Bringing indexical orders to non-arbitrary meaning: The case of pitch and politeness in English and Korean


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Ubiquity Press


In this study, we investigated whether the relationship between pitch and politeness is mediated through iconic relationships between pitch and other talker attributes, and whether these relationships can differ across languages. US and South Korean listeners completed a speaker perception task in which they heard utterances and rated the speaker on a number of attributes, including politeness. The pitch of each utterance was unmanipulated, raised, or lowered. The results confirm previous work suggesting that in Korean, lower pitch is associated with politeness, which contrasts with both the English results we find, and claims of a universal association between higher pitch and politeness (i.e., Ohala's Frequency Code). At the same time, the impact of pitch on attributes like perceived height, strength, and emotion are similar across listener groups: Speakers in higher pitched guises are heard as shorter, weaker, and more emotional. Like others, we argue that pitch can be associated, non-arbitrarily, with a range of meanings, but additionally appeal to orders of indexicality (Silverstein, 2003) to account for the similarities between the groups, as well as the differences. Our results are of significance for researchers looking at non-arbitrary meaning of acoustic cues as well as the acoustics of politeness, especially in interaction with polite registers in Korean.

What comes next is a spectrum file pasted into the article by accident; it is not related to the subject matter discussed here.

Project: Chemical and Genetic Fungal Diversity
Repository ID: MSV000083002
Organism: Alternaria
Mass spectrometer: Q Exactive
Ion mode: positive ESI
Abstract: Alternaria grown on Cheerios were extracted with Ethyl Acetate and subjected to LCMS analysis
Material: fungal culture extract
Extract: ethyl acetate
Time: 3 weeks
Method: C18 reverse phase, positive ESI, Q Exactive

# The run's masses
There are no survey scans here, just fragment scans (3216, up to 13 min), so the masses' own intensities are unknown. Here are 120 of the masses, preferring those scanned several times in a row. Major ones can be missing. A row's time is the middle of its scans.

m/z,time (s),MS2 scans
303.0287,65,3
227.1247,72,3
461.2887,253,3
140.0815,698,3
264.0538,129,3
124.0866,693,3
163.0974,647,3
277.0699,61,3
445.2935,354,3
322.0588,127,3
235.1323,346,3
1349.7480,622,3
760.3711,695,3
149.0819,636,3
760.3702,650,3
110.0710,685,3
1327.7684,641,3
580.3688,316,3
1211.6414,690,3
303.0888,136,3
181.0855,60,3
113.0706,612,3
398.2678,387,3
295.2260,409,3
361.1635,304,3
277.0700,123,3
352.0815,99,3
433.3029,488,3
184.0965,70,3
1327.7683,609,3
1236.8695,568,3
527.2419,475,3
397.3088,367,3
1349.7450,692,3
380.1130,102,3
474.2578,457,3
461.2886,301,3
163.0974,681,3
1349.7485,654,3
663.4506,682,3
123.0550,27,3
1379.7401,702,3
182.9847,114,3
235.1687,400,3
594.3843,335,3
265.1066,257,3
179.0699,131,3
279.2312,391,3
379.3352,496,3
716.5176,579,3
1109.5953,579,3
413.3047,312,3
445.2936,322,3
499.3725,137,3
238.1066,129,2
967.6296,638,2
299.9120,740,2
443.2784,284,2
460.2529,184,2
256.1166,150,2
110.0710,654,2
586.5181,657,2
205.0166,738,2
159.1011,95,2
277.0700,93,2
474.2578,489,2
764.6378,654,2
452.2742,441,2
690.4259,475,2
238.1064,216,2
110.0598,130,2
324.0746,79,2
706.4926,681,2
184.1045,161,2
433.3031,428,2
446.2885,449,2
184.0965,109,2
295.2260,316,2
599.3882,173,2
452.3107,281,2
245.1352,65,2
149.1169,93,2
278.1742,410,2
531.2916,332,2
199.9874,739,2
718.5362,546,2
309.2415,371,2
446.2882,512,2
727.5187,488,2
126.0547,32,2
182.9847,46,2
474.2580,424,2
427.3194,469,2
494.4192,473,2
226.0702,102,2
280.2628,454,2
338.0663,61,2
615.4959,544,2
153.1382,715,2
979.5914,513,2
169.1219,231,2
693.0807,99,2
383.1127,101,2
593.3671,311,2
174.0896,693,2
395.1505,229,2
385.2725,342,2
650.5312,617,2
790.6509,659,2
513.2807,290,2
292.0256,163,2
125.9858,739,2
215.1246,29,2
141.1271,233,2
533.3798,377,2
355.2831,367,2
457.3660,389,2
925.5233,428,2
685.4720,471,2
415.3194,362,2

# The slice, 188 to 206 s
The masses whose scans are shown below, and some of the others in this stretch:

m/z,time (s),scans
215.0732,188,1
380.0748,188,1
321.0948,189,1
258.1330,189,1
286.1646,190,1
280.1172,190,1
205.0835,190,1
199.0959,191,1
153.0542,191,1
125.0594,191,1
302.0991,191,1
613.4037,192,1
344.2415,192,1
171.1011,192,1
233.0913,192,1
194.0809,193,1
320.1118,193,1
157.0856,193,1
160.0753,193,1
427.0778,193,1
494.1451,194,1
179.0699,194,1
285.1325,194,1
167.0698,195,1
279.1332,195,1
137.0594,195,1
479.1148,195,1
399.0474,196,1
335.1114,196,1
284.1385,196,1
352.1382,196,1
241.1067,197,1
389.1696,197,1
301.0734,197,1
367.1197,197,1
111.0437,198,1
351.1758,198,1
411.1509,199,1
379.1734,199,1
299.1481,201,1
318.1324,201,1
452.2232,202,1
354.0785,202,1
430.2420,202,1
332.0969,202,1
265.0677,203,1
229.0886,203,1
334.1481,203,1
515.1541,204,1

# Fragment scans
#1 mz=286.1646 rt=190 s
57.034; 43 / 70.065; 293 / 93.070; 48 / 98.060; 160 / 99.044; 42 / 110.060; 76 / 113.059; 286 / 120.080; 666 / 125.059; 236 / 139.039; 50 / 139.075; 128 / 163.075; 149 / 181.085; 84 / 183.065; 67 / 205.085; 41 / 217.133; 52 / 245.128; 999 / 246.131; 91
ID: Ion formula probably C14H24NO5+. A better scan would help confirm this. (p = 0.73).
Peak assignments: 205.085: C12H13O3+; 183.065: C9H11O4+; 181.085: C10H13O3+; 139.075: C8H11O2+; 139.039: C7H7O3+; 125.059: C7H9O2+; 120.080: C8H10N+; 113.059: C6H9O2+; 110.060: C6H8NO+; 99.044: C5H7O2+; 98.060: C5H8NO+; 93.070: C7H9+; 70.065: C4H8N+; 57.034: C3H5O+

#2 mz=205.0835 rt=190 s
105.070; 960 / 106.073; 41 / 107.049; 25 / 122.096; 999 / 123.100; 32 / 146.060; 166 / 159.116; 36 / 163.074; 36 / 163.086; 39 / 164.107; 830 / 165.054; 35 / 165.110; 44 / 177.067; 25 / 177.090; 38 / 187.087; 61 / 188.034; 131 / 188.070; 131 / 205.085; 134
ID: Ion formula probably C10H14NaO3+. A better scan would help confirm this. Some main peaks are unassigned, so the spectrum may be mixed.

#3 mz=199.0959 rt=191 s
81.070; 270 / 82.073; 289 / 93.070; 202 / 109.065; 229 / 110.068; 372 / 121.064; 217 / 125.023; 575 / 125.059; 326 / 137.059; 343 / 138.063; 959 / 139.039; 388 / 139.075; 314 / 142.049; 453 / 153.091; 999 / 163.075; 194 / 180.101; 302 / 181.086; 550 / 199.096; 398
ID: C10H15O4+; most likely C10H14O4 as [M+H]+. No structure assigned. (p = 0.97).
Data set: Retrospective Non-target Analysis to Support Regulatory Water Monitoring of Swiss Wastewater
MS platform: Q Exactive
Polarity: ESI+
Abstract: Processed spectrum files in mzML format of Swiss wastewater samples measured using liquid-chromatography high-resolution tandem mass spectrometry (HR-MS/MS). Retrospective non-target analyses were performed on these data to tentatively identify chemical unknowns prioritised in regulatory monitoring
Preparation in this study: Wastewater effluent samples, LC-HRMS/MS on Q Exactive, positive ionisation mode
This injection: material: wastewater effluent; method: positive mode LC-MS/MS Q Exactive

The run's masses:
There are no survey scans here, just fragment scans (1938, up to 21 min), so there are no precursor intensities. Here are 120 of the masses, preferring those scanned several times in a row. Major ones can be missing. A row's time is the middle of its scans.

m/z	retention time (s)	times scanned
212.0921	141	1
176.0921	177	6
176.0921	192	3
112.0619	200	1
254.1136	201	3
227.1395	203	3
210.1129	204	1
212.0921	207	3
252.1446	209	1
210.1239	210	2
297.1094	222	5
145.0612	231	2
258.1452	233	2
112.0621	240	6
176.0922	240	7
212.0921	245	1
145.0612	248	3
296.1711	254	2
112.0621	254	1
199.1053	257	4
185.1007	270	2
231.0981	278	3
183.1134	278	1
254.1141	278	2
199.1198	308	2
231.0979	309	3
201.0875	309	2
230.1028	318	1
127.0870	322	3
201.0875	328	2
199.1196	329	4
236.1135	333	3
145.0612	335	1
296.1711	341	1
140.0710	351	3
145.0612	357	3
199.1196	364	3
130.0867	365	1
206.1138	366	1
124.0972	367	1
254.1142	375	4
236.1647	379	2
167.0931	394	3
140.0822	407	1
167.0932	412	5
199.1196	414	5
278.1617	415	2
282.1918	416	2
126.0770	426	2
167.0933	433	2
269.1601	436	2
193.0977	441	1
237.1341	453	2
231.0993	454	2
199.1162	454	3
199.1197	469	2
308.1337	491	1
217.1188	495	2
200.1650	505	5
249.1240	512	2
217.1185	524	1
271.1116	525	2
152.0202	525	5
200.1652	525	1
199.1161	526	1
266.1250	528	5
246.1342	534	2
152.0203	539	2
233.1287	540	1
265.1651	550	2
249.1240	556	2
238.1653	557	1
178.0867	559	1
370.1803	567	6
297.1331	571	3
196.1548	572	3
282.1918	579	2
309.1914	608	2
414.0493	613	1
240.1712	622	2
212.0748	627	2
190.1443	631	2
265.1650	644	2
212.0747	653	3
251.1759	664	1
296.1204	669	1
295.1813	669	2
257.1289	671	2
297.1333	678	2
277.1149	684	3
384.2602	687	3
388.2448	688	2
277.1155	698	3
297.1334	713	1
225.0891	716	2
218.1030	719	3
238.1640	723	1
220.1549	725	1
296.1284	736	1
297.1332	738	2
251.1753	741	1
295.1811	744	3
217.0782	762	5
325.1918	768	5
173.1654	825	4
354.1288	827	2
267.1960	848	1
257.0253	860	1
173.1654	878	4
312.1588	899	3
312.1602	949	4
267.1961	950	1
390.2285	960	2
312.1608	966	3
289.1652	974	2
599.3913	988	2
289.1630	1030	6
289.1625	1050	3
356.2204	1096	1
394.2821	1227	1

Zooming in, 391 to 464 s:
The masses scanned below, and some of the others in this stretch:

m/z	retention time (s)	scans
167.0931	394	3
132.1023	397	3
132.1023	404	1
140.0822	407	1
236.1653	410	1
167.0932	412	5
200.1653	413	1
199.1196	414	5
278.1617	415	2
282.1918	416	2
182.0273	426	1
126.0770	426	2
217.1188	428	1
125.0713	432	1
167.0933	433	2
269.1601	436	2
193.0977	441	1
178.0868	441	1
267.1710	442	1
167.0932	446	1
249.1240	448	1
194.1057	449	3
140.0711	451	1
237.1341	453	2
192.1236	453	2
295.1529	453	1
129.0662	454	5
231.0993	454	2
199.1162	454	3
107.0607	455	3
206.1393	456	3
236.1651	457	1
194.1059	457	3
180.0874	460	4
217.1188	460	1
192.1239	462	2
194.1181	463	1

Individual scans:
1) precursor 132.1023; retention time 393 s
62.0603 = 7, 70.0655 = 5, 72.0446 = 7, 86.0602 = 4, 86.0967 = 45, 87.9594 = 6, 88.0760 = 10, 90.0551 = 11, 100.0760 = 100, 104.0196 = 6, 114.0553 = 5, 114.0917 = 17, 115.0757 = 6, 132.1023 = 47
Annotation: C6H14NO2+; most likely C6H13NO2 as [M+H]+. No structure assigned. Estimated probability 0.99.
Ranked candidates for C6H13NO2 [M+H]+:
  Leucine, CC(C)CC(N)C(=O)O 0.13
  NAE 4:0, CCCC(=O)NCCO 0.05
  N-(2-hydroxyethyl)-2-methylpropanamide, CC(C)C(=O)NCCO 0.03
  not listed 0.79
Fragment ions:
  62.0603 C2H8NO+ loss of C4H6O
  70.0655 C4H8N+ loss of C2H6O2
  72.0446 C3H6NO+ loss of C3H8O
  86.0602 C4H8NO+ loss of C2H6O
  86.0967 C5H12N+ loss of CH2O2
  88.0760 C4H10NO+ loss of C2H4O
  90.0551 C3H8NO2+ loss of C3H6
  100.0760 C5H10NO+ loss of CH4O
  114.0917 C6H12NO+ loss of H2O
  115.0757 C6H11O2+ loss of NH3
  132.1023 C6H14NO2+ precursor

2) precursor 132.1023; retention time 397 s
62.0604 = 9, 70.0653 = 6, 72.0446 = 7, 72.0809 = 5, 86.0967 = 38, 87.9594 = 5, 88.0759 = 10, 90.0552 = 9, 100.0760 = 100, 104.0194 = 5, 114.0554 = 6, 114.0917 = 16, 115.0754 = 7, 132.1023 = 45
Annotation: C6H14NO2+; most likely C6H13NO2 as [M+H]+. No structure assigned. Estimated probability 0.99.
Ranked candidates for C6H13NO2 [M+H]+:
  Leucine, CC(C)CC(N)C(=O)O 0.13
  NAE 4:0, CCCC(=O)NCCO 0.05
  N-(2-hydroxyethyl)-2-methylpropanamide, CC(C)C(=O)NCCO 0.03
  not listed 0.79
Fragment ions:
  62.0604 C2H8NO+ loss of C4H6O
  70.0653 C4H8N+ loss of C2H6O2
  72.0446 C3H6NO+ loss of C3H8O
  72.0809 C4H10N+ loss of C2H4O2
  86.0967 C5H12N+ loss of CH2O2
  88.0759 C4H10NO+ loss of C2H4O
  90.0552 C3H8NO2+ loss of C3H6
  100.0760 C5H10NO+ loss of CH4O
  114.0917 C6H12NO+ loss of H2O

Vocal expression, speech, japanese, perceptions, deference, prosody